Founded in the spring of 1990, the Edith Kanakaʻole Foundation is a Hawaiian cultural-based non-profit 501(c)(3) organization. Established on the vibrant traditions and rich cultural heritage of the Kanakaʻole family, it is the Foundation's mission to elevate Hawaiian intelligence through cultural education founded on the teachings and traditional practices of Edith and Luka Kanakaʻole.
The family of Edith Kanakaʻole and the Edith Kanakaʻole Foundation is grateful for U.S. Treasury honors for the late cultural icon Edith Kanakaʻole
The late Edith Kanakaʻole, venerated Hawaiian cultural icon, kumu hula, composer, chanter, and a key influence in the Hawaiian renaissance of the 1970s was designated today an honoree of the 2023 American Women Quarters™, a program of the United States Mint.
The honor will be shared with four other women trailblazers, former First Lady and first chair of the U.N. Commission on Human Rights Eleanor Roosevelt, first African American and first Native American woman pilot Bessie Coleman, Mexican American journalist Jovita Idár and Maria Tallchief a Native American and America's first major prima ballerina.
“This is an unbelievable honor for our family, for our body of work at the Edith Kanaka‘ole Foundation in carrying on her legacy and her teachings, for our home and for our people,” said Kanaka‘ole’s granddaughter and Executive Director of the Edith Kanaka‘ole Foundation Huihui Kanahele-Mossman, Ph.D.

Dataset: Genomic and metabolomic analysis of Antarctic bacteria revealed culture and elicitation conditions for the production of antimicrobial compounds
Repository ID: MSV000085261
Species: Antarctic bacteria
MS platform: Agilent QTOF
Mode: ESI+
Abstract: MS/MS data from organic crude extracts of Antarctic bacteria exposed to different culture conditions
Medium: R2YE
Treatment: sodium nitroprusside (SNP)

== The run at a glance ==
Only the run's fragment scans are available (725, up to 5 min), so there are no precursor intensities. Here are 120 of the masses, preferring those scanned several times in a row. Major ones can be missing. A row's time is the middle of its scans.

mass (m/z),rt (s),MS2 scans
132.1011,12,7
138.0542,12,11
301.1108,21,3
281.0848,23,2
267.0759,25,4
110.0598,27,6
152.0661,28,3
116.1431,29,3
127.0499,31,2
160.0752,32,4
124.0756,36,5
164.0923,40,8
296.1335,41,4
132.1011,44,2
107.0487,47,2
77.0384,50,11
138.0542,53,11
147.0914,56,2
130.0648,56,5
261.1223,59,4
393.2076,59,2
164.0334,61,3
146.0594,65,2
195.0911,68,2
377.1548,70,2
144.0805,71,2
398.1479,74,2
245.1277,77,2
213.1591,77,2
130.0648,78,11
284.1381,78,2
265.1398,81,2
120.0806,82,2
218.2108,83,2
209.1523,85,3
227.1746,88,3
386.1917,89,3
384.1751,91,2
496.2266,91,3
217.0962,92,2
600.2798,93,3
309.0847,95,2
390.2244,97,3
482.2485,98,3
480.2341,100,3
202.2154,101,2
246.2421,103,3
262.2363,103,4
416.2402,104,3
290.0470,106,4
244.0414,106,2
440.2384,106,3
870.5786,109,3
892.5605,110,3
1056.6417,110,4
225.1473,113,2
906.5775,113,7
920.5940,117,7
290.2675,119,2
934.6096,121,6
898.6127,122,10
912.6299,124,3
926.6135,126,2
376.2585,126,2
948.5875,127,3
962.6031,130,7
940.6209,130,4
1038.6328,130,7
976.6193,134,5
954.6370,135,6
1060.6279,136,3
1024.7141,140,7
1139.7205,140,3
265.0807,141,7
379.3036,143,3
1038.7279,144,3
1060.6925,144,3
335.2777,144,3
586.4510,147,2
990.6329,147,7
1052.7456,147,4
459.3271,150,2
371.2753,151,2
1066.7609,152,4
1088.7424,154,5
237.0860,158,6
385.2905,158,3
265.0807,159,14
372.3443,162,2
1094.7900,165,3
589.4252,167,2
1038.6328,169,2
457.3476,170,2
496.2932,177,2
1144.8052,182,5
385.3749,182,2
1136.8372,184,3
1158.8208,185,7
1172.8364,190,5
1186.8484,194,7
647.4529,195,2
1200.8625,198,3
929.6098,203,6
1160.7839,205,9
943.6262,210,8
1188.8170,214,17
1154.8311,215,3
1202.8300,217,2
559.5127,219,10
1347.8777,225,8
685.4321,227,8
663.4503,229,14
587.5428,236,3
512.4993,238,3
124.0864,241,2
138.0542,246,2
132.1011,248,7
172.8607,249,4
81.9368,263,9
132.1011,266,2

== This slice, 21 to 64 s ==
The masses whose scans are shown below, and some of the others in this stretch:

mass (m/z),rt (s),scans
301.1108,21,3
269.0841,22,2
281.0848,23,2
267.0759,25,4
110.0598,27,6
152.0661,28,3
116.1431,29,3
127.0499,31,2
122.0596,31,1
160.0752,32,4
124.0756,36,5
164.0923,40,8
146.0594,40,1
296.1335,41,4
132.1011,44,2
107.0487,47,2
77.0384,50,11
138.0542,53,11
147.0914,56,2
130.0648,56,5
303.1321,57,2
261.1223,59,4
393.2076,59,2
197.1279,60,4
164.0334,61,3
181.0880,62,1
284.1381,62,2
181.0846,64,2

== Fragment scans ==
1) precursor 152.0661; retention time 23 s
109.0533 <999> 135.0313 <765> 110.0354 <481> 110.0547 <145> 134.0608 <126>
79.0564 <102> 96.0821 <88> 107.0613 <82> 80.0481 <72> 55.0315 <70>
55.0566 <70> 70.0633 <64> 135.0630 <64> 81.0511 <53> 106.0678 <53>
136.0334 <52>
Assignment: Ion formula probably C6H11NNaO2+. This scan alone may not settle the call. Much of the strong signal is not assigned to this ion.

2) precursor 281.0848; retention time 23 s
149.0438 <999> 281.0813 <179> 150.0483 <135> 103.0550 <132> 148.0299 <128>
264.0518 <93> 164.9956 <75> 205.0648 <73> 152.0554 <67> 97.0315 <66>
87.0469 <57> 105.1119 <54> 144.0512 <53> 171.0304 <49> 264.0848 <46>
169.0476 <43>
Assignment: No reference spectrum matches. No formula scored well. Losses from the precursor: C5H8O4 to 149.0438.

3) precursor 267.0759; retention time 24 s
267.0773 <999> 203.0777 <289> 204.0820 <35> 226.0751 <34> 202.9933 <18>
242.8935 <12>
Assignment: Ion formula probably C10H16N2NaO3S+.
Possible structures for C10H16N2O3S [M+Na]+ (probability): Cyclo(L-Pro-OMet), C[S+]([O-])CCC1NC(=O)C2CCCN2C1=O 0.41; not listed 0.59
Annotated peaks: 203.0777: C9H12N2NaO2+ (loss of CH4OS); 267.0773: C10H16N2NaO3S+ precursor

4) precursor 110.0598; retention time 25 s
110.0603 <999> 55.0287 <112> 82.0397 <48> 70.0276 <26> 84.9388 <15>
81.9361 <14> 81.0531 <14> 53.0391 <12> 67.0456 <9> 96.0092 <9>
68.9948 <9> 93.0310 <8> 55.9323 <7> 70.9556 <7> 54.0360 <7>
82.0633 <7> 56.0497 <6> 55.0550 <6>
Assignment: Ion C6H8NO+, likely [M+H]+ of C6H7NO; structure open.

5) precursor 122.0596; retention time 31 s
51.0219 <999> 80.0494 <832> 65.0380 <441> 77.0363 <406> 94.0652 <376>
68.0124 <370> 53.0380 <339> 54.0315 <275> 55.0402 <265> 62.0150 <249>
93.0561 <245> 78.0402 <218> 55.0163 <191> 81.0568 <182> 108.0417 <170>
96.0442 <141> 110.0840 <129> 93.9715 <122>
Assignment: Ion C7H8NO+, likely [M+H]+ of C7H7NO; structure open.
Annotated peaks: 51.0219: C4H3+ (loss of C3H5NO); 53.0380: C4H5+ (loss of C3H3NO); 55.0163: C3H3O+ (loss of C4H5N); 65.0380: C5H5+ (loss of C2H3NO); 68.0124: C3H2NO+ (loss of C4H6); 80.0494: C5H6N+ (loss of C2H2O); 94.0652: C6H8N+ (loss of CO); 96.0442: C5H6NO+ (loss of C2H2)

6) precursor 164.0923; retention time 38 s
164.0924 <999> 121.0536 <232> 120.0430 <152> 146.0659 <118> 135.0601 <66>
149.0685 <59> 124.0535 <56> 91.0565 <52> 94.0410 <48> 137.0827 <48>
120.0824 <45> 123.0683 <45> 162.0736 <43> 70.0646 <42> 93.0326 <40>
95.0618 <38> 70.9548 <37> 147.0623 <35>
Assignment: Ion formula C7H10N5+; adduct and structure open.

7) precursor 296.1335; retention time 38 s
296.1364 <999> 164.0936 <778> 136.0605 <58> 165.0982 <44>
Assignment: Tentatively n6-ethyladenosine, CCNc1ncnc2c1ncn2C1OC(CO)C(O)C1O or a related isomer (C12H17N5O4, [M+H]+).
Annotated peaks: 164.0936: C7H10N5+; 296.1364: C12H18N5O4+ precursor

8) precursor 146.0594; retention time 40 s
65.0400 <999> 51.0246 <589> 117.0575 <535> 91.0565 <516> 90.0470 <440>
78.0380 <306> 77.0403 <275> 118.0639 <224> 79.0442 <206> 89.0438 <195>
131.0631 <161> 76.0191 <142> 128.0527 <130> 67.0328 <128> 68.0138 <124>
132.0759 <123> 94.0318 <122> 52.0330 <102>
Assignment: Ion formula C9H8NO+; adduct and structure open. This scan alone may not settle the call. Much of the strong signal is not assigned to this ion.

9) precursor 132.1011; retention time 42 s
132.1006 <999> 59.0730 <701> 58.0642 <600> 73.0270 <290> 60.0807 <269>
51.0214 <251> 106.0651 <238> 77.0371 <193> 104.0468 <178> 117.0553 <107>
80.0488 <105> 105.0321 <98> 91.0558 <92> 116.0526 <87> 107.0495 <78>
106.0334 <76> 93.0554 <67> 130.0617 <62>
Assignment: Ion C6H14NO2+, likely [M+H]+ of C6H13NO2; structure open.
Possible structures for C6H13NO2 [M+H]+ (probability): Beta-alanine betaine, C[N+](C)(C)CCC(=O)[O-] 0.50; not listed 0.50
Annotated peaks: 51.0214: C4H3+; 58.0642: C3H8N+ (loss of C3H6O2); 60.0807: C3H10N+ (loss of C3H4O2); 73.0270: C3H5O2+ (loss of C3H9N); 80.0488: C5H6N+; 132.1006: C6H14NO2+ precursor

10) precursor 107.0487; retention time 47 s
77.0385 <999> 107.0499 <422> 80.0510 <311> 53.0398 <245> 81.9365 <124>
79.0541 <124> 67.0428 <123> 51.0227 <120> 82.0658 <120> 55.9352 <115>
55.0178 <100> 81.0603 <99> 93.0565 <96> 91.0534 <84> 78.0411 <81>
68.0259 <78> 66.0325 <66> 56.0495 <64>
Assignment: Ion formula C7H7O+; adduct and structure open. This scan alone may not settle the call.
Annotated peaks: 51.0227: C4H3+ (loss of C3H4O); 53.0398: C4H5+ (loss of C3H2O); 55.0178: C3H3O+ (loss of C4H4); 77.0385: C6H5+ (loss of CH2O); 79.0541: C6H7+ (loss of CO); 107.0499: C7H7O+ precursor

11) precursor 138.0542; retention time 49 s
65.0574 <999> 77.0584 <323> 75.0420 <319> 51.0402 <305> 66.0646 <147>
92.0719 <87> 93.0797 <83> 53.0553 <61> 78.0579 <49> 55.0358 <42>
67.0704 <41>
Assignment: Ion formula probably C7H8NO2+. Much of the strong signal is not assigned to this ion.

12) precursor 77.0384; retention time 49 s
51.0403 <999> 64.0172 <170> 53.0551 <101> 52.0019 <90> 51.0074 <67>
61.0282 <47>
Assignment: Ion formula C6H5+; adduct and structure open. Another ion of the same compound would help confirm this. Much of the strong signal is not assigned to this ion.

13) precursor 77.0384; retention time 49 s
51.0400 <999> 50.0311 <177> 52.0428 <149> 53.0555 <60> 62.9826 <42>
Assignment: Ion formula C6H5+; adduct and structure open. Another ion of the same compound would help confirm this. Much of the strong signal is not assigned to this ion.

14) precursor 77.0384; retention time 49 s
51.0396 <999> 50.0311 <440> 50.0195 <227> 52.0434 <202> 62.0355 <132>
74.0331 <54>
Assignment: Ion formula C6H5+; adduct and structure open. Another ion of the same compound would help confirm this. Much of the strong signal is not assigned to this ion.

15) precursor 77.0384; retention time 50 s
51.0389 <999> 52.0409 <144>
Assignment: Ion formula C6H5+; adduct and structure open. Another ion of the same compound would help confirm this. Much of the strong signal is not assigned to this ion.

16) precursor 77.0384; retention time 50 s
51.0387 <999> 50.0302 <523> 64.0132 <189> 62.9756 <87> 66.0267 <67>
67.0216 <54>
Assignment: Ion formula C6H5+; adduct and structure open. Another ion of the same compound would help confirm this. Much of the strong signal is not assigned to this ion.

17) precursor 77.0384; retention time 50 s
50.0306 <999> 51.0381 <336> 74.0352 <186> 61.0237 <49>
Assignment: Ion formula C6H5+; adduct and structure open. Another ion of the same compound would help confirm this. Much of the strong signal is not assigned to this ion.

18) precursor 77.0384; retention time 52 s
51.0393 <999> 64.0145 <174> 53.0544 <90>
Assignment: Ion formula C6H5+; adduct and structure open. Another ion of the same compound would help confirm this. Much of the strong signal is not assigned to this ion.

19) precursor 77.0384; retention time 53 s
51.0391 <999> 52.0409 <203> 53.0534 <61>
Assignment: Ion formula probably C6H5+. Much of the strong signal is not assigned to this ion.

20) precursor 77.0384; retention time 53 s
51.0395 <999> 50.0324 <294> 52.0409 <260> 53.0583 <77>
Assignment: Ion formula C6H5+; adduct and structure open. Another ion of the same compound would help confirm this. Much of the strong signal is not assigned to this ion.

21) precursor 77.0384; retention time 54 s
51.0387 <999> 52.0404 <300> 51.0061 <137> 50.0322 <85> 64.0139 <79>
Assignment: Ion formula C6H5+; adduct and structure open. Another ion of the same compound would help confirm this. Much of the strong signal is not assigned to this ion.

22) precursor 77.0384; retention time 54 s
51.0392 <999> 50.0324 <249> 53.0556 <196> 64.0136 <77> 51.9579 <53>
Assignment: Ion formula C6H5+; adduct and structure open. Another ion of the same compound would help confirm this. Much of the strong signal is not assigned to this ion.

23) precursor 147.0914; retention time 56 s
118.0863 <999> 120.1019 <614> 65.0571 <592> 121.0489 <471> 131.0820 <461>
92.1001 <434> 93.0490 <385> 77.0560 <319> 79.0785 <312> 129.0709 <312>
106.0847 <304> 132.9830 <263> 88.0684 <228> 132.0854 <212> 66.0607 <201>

Kūha‘o‘īmaikalani Zane, Kanaka‘ole’s grandson and president of the board of directors of the foundation established in honor of her life’s work said, “this high recognition reminds us that our work at the foundation continues to be relevant, our research and our practices continue to have meaning and application.”
Pualani Kanaka‘ole Kanahele, Ph.D., a daughter of the late Kanaka‘ole, a cultural resource herself said, “my mother was a ‘pusher’ but she always did it with a smile. She pushed all six of her children, when it was not yet a natural process for Hawaiians, towards Higher Education to earn a degree. When she became an Instructor at the University of Hawaiʻi in Hilo she encouraged Hawaiian students to 1) maintain their stay and earn their degree, 2) know who they were as Hawaiians and elevate the status of the Lāhui.”
In a release today, U.S. Mint Deputy Director Ventris C. Gibson said, “the range of accomplishments and experiences of these extraordinary women speak to the contributions women have always made in the history of our country. I am proud that the Mint continues to connect America through coins by honoring these pioneering women and their groundbreaking contributions to our society.”